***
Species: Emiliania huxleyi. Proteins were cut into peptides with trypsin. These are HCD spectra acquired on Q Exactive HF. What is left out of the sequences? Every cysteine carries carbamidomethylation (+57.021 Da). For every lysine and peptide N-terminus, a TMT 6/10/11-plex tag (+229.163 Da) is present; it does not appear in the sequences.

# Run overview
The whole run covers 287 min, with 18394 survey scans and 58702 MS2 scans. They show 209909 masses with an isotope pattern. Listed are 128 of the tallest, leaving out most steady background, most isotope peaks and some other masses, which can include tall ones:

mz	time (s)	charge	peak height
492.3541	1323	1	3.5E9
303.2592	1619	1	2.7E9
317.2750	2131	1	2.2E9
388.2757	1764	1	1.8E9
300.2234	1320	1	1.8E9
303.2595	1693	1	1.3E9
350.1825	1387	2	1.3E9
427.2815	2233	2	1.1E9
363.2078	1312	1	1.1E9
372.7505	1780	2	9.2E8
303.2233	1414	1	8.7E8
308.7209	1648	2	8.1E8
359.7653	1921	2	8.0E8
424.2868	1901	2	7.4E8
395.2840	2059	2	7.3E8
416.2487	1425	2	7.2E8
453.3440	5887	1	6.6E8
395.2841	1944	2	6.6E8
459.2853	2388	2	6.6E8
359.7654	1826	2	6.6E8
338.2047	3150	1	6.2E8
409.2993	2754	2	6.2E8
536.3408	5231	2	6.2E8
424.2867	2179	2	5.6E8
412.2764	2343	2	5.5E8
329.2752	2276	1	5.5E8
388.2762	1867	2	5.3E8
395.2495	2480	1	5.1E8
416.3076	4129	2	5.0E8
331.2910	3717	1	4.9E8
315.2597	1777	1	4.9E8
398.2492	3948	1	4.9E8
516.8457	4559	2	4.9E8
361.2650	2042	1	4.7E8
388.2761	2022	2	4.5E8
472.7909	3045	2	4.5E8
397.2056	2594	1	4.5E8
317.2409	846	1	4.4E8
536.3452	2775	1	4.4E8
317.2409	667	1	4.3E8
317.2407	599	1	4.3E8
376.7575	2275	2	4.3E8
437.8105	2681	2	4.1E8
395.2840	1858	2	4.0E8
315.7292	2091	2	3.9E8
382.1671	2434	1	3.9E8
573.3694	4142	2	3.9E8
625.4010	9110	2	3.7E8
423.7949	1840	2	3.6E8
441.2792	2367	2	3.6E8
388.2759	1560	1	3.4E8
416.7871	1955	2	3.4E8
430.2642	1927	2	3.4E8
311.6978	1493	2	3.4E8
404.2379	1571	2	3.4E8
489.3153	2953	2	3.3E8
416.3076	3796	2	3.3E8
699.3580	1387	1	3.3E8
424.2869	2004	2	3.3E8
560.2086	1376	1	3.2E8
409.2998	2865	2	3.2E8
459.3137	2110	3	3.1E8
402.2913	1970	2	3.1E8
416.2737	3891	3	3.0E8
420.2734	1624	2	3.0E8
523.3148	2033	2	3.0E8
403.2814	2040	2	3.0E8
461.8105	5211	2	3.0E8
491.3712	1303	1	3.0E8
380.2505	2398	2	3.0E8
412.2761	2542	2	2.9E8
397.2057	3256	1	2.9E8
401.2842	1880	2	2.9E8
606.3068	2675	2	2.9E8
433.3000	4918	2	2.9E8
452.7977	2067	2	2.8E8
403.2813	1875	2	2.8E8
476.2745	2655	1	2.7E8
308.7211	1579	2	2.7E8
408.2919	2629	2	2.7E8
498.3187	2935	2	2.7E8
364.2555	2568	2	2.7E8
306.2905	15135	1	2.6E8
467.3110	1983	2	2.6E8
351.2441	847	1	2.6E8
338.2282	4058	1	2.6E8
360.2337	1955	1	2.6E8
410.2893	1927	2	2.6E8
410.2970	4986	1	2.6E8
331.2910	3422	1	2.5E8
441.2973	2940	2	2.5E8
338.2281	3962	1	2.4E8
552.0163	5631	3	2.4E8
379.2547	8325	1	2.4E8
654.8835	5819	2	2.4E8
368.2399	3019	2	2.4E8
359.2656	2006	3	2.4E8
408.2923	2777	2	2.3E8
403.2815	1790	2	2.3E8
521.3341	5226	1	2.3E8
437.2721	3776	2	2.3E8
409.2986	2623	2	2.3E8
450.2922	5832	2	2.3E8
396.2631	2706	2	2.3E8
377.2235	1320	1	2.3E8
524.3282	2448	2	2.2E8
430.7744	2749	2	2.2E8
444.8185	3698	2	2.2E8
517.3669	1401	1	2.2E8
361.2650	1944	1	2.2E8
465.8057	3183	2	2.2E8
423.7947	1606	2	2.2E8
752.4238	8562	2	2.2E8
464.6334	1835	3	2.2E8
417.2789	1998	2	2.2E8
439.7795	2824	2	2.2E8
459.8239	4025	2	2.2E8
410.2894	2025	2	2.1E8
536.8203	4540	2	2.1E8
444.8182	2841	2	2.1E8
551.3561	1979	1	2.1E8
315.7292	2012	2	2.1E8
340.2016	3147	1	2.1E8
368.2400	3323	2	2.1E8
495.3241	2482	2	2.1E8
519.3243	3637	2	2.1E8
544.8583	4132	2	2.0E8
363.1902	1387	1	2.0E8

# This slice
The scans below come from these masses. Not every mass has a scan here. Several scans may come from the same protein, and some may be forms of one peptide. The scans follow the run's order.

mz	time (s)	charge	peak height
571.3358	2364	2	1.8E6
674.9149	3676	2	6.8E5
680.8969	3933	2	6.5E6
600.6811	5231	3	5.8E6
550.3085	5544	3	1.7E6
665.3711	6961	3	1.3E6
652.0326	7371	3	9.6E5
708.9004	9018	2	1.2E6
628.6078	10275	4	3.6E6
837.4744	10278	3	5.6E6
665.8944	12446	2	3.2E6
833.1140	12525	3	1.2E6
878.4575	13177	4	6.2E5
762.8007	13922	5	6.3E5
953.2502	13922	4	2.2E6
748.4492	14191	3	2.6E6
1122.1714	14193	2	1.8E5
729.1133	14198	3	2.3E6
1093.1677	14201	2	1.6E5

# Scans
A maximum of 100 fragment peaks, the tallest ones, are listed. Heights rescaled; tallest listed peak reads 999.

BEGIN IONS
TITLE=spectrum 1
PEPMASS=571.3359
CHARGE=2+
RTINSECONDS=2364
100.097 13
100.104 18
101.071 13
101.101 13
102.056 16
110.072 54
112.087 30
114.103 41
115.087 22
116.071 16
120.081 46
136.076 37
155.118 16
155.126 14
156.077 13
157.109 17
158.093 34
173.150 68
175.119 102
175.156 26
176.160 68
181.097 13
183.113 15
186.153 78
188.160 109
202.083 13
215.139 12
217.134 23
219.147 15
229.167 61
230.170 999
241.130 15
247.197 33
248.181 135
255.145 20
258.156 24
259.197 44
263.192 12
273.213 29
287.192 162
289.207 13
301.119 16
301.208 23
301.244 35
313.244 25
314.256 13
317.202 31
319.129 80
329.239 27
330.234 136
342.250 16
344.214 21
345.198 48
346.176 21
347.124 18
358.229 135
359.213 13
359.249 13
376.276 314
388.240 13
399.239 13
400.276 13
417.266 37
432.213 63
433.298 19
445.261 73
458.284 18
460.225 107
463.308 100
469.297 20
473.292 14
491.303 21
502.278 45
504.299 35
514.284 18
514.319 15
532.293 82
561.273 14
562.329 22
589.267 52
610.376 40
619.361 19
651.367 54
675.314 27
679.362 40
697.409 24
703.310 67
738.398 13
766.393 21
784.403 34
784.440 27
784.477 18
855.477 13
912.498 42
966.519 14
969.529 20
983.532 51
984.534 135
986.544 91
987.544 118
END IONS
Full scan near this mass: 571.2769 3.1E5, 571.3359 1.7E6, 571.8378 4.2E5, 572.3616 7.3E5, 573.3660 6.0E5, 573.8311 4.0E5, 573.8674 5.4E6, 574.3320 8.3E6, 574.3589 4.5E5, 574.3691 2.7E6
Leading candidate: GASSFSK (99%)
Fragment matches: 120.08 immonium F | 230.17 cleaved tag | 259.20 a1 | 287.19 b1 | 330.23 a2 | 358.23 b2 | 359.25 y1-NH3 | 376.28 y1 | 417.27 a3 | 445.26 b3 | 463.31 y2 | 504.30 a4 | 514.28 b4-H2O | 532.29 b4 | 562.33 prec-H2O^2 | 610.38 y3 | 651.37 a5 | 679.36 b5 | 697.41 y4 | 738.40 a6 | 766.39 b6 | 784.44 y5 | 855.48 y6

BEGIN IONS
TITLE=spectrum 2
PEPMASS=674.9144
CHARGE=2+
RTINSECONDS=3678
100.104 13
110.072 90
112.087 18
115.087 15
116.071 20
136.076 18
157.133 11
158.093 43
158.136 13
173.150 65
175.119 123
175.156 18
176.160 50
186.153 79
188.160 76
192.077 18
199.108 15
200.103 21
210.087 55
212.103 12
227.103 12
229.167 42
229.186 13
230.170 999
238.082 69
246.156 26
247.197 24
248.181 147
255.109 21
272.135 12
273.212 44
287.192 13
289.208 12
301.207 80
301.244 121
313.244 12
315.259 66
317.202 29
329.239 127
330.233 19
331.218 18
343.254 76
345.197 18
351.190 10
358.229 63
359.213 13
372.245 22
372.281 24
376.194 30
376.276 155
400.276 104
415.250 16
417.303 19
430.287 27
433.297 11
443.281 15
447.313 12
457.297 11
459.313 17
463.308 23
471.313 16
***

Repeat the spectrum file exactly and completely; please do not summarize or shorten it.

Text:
Species: Emiliania huxleyi. Proteins were cut into peptides with trypsin. These are HCD spectra acquired on Q Exactive HF. What is left out of the sequences? Every cysteine carries carbamidomethylation (+57.021 Da). For every lysine and peptide N-terminus, a TMT 6/10/11-plex tag (+229.163 Da) is present; it does not appear in the sequences.

# Run overview
The whole run covers 287 min, with 18394 survey scans and 58702 MS2 scans. They show 209909 masses with an isotope pattern. Listed are 128 of the tallest, leaving out most steady background, most isotope peaks and some other masses, which can include tall ones:

mz	time (s)	charge	peak height
492.3541	1323	1	3.5E9
303.2592	1619	1	2.7E9
317.2750	2131	1	2.2E9
388.2757	1764	1	1.8E9
300.2234	1320	1	1.8E9
303.2595	1693	1	1.3E9
350.1825	1387	2	1.3E9
427.2815	2233	2	1.1E9
363.2078	1312	1	1.1E9
372.7505	1780	2	9.2E8
303.2233	1414	1	8.7E8
308.7209	1648	2	8.1E8
359.7653	1921	2	8.0E8
424.2868	1901	2	7.4E8
395.2840	2059	2	7.3E8
416.2487	1425	2	7.2E8
453.3440	5887	1	6.6E8
395.2841	1944	2	6.6E8
459.2853	2388	2	6.6E8
359.7654	1826	2	6.6E8
338.2047	3150	1	6.2E8
409.2993	2754	2	6.2E8
536.3408	5231	2	6.2E8
424.2867	2179	2	5.6E8
412.2764	2343	2	5.5E8
329.2752	2276	1	5.5E8
388.2762	1867	2	5.3E8
395.2495	2480	1	5.1E8
416.3076	4129	2	5.0E8
331.2910	3717	1	4.9E8
315.2597	1777	1	4.9E8
398.2492	3948	1	4.9E8
516.8457	4559	2	4.9E8
361.2650	2042	1	4.7E8
388.2761	2022	2	4.5E8
472.7909	3045	2	4.5E8
397.2056	2594	1	4.5E8
317.2409	846	1	4.4E8
536.3452	2775	1	4.4E8
317.2409	667	1	4.3E8
317.2407	599	1	4.3E8
376.7575	2275	2	4.3E8
437.8105	2681	2	4.1E8
395.2840	1858	2	4.0E8
315.7292	2091	2	3.9E8
382.1671	2434	1	3.9E8
573.3694	4142	2	3.9E8
625.4010	9110	2	3.7E8
423.7949	1840	2	3.6E8
441.2792	2367	2	3.6E8
388.2759	1560	1	3.4E8
416.7871	1955	2	3.4E8
430.2642	1927	2	3.4E8
311.6978	1493	2	3.4E8
404.2379	1571	2	3.4E8
489.3153	2953	2	3.3E8
416.3076	3796	2	3.3E8
699.3580	1387	1	3.3E8
424.2869	2004	2	3.3E8
560.2086	1376	1	3.2E8
409.2998	2865	2	3.2E8
459.3137	2110	3	3.1E8
402.2913	1970	2	3.1E8
416.2737	3891	3	3.0E8
420.2734	1624	2	3.0E8
523.3148	2033	2	3.0E8
403.2814	2040	2	3.0E8
461.8105	5211	2	3.0E8
491.3712	1303	1	3.0E8
380.2505	2398	2	3.0E8
412.2761	2542	2	2.9E8
397.2057	3256	1	2.9E8
401.2842	1880	2	2.9E8
606.3068	2675	2	2.9E8
433.3000	4918	2	2.9E8
452.7977	2067	2	2.8E8
403.2813	1875	2	2.8E8
476.2745	2655	1	2.7E8
308.7211	1579	2	2.7E8
408.2919	2629	2	2.7E8
498.3187	2935	2	2.7E8
364.2555	2568	2	2.7E8
306.2905	15135	1	2.6E8
467.3110	1983	2	2.6E8
351.2441	847	1	2.6E8
338.2282	4058	1	2.6E8
360.2337	1955	1	2.6E8
410.2893	1927	2	2.6E8
410.2970	4986	1	2.6E8
331.2910	3422	1	2.5E8
441.2973	2940	2	2.5E8
338.2281	3962	1	2.4E8
552.0163	5631	3	2.4E8
379.2547	8325	1	2.4E8
654.8835	5819	2	2.4E8
368.2399	3019	2	2.4E8
359.2656	2006	3	2.4E8
408.2923	2777	2	2.3E8
403.2815	1790	2	2.3E8
521.3341	5226	1	2.3E8
437.2721	3776	2	2.3E8
409.2986	2623	2	2.3E8
450.2922	5832	2	2.3E8
396.2631	2706	2	2.3E8
377.2235	1320	1	2.3E8
524.3282	2448	2	2.2E8
430.7744	2749	2	2.2E8
444.8185	3698	2	2.2E8
517.3669	1401	1	2.2E8
361.2650	1944	1	2.2E8
465.8057	3183	2	2.2E8
423.7947	1606	2	2.2E8
752.4238	8562	2	2.2E8
464.6334	1835	3	2.2E8
417.2789	1998	2	2.2E8
439.7795	2824	2	2.2E8
459.8239	4025	2	2.2E8
410.2894	2025	2	2.1E8
536.8203	4540	2	2.1E8
444.8182	2841	2	2.1E8
551.3561	1979	1	2.1E8
315.7292	2012	2	2.1E8
340.2016	3147	1	2.1E8
368.2400	3323	2	2.1E8
495.3241	2482	2	2.1E8
519.3243	3637	2	2.1E8
544.8583	4132	2	2.0E8
363.1902	1387	1	2.0E8

# This slice
The scans below come from these masses. Not every mass has a scan here. Several scans may come from the same protein, and some may be forms of one peptide. The scans follow the run's order.

mz	time (s)	charge	peak height
571.3358	2364	2	1.8E6
674.9149	3676	2	6.8E5
680.8969	3933	2	6.5E6
600.6811	5231	3	5.8E6
550.3085	5544	3	1.7E6
665.3711	6961	3	1.3E6
652.0326	7371	3	9.6E5
708.9004	9018	2	1.2E6
628.6078	10275	4	3.6E6
837.4744	10278	3	5.6E6
665.8944	12446	2	3.2E6
833.1140	12525	3	1.2E6
878.4575	13177	4	6.2E5
762.8007	13922	5	6.3E5
953.2502	13922	4	2.2E6
748.4492	14191	3	2.6E6
1122.1714	14193	2	1.8E5
729.1133	14198	3	2.3E6
1093.1677	14201	2	1.6E5

# Scans
A maximum of 100 fragment peaks, the tallest ones, are listed. Heights rescaled; tallest listed peak reads 999.

BEGIN IONS
TITLE=spectrum 1
PEPMASS=571.3359
CHARGE=2+
RTINSECONDS=2364
100.097 13
100.104 18
101.071 13
101.101 13
102.056 16
110.072 54
112.087 30
114.103 41
115.087 22
116.071 16
120.081 46
136.076 37
155.118 16
155.126 14
156.077 13
157.109 17
158.093 34
173.150 68
175.119 102
175.156 26
176.160 68
181.097 13
183.113 15
186.153 78
188.160 109
202.083 13
215.139 12
217.134 23
219.147 15
229.167 61
230.170 999
241.130 15
247.197 33
248.181 135
255.145 20
258.156 24
259.197 44
263.192 12
273.213 29
287.192 162
289.207 13
301.119 16
301.208 23
301.244 35
313.244 25
314.256 13
317.202 31
319.129 80
329.239 27
330.234 136
342.250 16
344.214 21
345.198 48
346.176 21
347.124 18
358.229 135
359.213 13
359.249 13
376.276 314
388.240 13
399.239 13
400.276 13
417.266 37
432.213 63
433.298 19
445.261 73
458.284 18
460.225 107
463.308 100
469.297 20
473.292 14
491.303 21
502.278 45
504.299 35
514.284 18
514.319 15
532.293 82
561.273 14
562.329 22
589.267 52
610.376 40
619.361 19
651.367 54
675.314 27
679.362 40
697.409 24
703.310 67
738.398 13
766.393 21
784.403 34
784.440 27
784.477 18
855.477 13
912.498 42
966.519 14
969.529 20
983.532 51
984.534 135
986.544 91
987.544 118
END IONS
Full scan near this mass: 571.2769 3.1E5, 571.3359 1.7E6, 571.8378 4.2E5, 572.3616 7.3E5, 573.3660 6.0E5, 573.8311 4.0E5, 573.8674 5.4E6, 574.3320 8.3E6, 574.3589 4.5E5, 574.3691 2.7E6
Leading candidate: GASSFSK (99%)
Fragment matches: 120.08 immonium F | 230.17 cleaved tag | 259.20 a1 | 287.19 b1 | 330.23 a2 | 358.23 b2 | 359.25 y1-NH3 | 376.28 y1 | 417.27 a3 | 445.26 b3 | 463.31 y2 | 504.30 a4 | 514.28 b4-H2O | 532.29 b4 | 562.33 prec-H2O^2 | 610.38 y3 | 651.37 a5 | 679.36 b5 | 697.41 y4 | 738.40 a6 | 766.39 b6 | 784.44 y5 | 855.48 y6

BEGIN IONS
TITLE=spectrum 2
PEPMASS=674.9144
CHARGE=2+
RTINSECONDS=3678
100.104 13
110.072 90
112.087 18
115.087 15
116.071 20
136.076 18
157.133 11
158.093 43
158.136 13
173.150 65
175.119 123
175.156 18
176.160 50
186.153 79
188.160 76
192.077 18
199.108 15
200.103 21
210.087 55
212.103 12
227.103 12
229.167 42
229.186 13
230.170 999
238.082 69
246.156 26
247.197 24
248.181 147
255.109 21
272.135 12
273.212 44
287.192 13
289.208 12
301.207 80
301.244 121
313.244 12
315.259 66
317.202 29
329.239 127
330.233 19
331.218 18
343.254 76
345.197 18
351.190 10
358.229 63
359.213 13
372.245 22
372.281 24
376.194 30
376.276 155
400.276 104
415.250 16
417.303 19
430.287 27
433.297 11
443.281 15
447.313 12
457.297 11
459.313 17
463.308 23
471.313 16